Electronic shifting relies on powerful motors to do the work usually done by cables and linkages. It’s much faster and more precise than mechanical shifting. The debate between these two styles of shifting has mostly been resolved, with the higher-end of the market gravitating to electronic shifting, and more entry-level bikes sticking with mechanical shifting for its proven value.

Disc brakes vs rim brakes

In the past, this section would be longer. Disc brakes work better than other types of brakes and are now the standard for road bikes. Rim brakes can still be found on the most affordable road bikes, but riders universally agree: discs are best.

Bike fit

You wouldn’t walk around in a low squat with a 90-degree bend in your knees, would you? A bike’s adjustment is key to keep you from doing the equivalent while on a ride. Getting your bike fit is essentially getting the handlebars and saddle in the right positions in space relative to your pedals to allow you to be your strongest, most resilient, most powerful self.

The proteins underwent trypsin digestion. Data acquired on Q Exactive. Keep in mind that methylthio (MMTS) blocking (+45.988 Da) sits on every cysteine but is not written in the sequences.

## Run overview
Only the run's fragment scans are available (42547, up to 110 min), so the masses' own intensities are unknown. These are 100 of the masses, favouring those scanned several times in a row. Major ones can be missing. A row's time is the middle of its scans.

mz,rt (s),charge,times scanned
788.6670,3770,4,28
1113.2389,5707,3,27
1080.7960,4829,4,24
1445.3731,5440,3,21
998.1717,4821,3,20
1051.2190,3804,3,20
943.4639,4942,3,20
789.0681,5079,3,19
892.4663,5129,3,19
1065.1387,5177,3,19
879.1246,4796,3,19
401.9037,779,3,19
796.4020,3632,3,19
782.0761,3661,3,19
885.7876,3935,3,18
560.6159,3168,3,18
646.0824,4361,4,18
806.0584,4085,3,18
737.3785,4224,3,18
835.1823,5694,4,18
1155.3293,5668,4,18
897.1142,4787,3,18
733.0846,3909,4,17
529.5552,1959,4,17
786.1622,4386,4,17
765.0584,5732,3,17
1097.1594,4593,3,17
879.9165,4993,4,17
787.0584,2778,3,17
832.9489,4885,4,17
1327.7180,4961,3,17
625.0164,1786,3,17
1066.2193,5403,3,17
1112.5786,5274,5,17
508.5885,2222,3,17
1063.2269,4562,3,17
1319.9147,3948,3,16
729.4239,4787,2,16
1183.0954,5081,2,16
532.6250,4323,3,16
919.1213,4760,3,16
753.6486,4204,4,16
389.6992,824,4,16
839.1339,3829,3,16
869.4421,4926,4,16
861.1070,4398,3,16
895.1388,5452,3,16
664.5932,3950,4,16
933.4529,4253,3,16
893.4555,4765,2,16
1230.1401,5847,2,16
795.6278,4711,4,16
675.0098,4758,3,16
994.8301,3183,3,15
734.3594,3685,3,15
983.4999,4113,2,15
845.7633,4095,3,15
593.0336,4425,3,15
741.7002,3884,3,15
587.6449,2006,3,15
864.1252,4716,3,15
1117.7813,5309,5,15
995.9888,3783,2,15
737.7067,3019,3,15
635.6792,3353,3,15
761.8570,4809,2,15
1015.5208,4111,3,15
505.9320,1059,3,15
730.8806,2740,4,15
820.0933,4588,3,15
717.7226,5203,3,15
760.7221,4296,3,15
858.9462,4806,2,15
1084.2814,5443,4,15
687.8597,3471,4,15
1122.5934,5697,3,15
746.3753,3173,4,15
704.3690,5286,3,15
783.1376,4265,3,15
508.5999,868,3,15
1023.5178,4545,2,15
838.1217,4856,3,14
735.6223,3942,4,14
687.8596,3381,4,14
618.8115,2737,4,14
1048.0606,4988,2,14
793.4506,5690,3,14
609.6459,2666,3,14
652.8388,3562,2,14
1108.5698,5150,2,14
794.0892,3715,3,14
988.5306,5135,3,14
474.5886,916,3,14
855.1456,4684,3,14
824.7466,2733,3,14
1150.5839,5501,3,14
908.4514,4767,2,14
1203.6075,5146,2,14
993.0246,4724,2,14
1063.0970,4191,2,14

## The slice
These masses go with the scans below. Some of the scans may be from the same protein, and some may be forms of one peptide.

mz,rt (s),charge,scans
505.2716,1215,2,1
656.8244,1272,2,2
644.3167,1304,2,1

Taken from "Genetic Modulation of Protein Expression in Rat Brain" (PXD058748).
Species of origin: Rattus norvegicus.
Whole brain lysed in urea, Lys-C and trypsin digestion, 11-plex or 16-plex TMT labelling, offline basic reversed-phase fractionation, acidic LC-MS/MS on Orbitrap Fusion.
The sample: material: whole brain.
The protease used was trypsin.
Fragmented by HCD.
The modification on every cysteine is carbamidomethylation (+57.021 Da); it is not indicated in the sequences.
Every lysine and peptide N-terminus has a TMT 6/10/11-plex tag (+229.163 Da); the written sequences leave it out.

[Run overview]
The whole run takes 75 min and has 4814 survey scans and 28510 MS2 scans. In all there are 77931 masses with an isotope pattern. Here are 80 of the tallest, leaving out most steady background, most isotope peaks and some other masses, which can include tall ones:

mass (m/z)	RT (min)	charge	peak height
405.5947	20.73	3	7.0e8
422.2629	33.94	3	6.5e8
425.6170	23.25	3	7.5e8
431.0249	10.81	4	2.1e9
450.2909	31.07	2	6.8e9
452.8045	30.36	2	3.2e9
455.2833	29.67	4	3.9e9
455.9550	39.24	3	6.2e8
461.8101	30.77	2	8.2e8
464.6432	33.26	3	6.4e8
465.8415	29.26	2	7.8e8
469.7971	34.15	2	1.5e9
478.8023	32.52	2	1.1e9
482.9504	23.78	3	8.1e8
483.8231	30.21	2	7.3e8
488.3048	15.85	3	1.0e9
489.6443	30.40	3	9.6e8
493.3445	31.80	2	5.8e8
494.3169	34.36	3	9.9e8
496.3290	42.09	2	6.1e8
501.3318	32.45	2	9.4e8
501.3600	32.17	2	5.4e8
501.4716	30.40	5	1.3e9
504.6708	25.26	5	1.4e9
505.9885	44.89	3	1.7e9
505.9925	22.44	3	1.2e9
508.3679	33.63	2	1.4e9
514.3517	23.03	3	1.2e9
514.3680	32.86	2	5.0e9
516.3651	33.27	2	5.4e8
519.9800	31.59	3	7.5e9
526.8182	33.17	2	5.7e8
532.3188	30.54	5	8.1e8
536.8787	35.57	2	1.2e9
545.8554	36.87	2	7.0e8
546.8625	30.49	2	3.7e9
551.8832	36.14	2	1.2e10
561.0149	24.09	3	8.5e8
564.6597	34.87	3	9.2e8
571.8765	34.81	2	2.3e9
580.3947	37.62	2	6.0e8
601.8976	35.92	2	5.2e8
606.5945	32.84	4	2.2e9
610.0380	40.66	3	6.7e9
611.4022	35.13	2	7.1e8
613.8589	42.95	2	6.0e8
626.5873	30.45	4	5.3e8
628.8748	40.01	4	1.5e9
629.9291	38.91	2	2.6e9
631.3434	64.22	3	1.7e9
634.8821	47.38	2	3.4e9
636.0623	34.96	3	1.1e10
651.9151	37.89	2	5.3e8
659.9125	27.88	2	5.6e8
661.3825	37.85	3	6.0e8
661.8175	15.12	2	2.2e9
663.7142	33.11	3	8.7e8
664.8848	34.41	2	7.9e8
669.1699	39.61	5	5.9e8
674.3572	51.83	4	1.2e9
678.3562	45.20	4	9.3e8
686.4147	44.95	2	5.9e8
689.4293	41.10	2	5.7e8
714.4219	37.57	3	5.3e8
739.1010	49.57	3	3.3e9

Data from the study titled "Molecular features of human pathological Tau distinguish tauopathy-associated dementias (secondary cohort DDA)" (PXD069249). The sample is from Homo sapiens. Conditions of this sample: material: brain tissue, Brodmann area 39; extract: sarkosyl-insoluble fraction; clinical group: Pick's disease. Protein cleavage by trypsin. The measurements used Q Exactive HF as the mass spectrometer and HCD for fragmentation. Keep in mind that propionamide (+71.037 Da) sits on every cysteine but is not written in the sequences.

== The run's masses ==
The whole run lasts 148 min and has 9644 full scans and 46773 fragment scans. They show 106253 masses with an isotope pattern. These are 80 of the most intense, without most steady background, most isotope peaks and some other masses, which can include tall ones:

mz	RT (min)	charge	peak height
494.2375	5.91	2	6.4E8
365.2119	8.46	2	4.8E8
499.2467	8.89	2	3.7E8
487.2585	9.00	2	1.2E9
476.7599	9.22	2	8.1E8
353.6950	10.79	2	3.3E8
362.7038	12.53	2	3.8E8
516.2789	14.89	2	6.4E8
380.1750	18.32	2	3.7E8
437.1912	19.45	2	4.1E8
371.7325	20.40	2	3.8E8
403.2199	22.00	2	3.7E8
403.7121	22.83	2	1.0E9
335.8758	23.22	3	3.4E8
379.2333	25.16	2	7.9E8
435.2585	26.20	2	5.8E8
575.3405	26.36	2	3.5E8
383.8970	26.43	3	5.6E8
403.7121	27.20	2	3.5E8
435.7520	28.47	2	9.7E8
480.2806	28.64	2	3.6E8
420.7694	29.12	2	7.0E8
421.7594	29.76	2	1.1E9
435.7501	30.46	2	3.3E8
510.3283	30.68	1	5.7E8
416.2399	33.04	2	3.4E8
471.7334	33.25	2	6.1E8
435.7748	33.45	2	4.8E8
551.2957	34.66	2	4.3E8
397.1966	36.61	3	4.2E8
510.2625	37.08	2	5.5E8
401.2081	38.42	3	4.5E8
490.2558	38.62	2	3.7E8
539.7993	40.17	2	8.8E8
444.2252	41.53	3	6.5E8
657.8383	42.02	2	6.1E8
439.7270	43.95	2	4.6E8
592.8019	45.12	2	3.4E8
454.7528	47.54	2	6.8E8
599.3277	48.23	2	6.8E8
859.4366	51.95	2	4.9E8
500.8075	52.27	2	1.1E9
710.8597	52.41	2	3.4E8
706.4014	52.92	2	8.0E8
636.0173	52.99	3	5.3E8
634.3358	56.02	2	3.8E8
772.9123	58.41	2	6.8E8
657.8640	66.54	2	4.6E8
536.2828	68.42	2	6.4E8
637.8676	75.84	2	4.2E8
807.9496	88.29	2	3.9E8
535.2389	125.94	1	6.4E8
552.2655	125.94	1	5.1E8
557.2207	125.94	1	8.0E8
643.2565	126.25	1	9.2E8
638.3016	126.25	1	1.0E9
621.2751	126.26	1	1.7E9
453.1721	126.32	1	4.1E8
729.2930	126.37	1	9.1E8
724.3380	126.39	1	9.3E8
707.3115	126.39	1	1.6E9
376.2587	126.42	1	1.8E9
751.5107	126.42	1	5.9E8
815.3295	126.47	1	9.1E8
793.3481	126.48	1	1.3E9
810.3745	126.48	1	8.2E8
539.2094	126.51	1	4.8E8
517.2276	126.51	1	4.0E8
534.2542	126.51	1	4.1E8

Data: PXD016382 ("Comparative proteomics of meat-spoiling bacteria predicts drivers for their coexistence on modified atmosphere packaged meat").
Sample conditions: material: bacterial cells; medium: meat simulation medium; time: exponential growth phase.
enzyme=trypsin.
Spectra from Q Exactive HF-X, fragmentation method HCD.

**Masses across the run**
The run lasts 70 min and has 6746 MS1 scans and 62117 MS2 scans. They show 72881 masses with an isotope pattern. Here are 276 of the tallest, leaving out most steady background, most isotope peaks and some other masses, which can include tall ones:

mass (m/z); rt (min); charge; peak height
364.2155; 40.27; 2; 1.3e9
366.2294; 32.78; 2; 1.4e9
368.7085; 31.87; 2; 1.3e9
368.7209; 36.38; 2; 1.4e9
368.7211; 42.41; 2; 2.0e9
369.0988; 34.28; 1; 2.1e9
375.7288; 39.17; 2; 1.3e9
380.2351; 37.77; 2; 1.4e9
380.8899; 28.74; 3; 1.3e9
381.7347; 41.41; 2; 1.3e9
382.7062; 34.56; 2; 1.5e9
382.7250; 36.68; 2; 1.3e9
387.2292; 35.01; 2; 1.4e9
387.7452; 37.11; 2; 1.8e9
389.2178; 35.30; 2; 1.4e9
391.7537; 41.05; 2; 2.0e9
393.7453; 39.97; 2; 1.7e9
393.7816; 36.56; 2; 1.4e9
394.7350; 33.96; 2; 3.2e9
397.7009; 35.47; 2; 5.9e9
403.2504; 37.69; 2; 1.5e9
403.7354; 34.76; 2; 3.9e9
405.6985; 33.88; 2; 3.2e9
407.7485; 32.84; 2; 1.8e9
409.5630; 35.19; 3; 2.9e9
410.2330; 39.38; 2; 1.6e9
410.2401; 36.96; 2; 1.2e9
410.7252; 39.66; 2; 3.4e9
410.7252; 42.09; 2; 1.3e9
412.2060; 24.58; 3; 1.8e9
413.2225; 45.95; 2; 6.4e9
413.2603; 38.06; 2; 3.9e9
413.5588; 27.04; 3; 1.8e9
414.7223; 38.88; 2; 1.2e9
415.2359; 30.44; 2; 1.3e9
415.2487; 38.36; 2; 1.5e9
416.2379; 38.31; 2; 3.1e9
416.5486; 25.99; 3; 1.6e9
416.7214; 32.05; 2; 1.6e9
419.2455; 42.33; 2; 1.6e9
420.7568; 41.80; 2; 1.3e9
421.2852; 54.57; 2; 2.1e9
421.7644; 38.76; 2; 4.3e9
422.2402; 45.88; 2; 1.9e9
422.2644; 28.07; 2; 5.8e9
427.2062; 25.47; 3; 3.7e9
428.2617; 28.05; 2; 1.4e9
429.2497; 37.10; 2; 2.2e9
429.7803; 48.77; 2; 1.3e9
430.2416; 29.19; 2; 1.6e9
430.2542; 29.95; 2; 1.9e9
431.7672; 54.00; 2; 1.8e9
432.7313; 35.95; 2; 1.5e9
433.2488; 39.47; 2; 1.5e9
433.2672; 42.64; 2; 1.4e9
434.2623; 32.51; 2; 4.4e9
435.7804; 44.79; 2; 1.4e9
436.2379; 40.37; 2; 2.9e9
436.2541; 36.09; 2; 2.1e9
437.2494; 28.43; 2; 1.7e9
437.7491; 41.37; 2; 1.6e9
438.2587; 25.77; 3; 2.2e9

Getting a fit from a professional is probably the most important thing you can do to make riding faster and more fun. But if you aren't ready to spring for a professional fit yet, your shop will be able to help you find the right size and a comfortable riding position.

Do I need a women's road bike?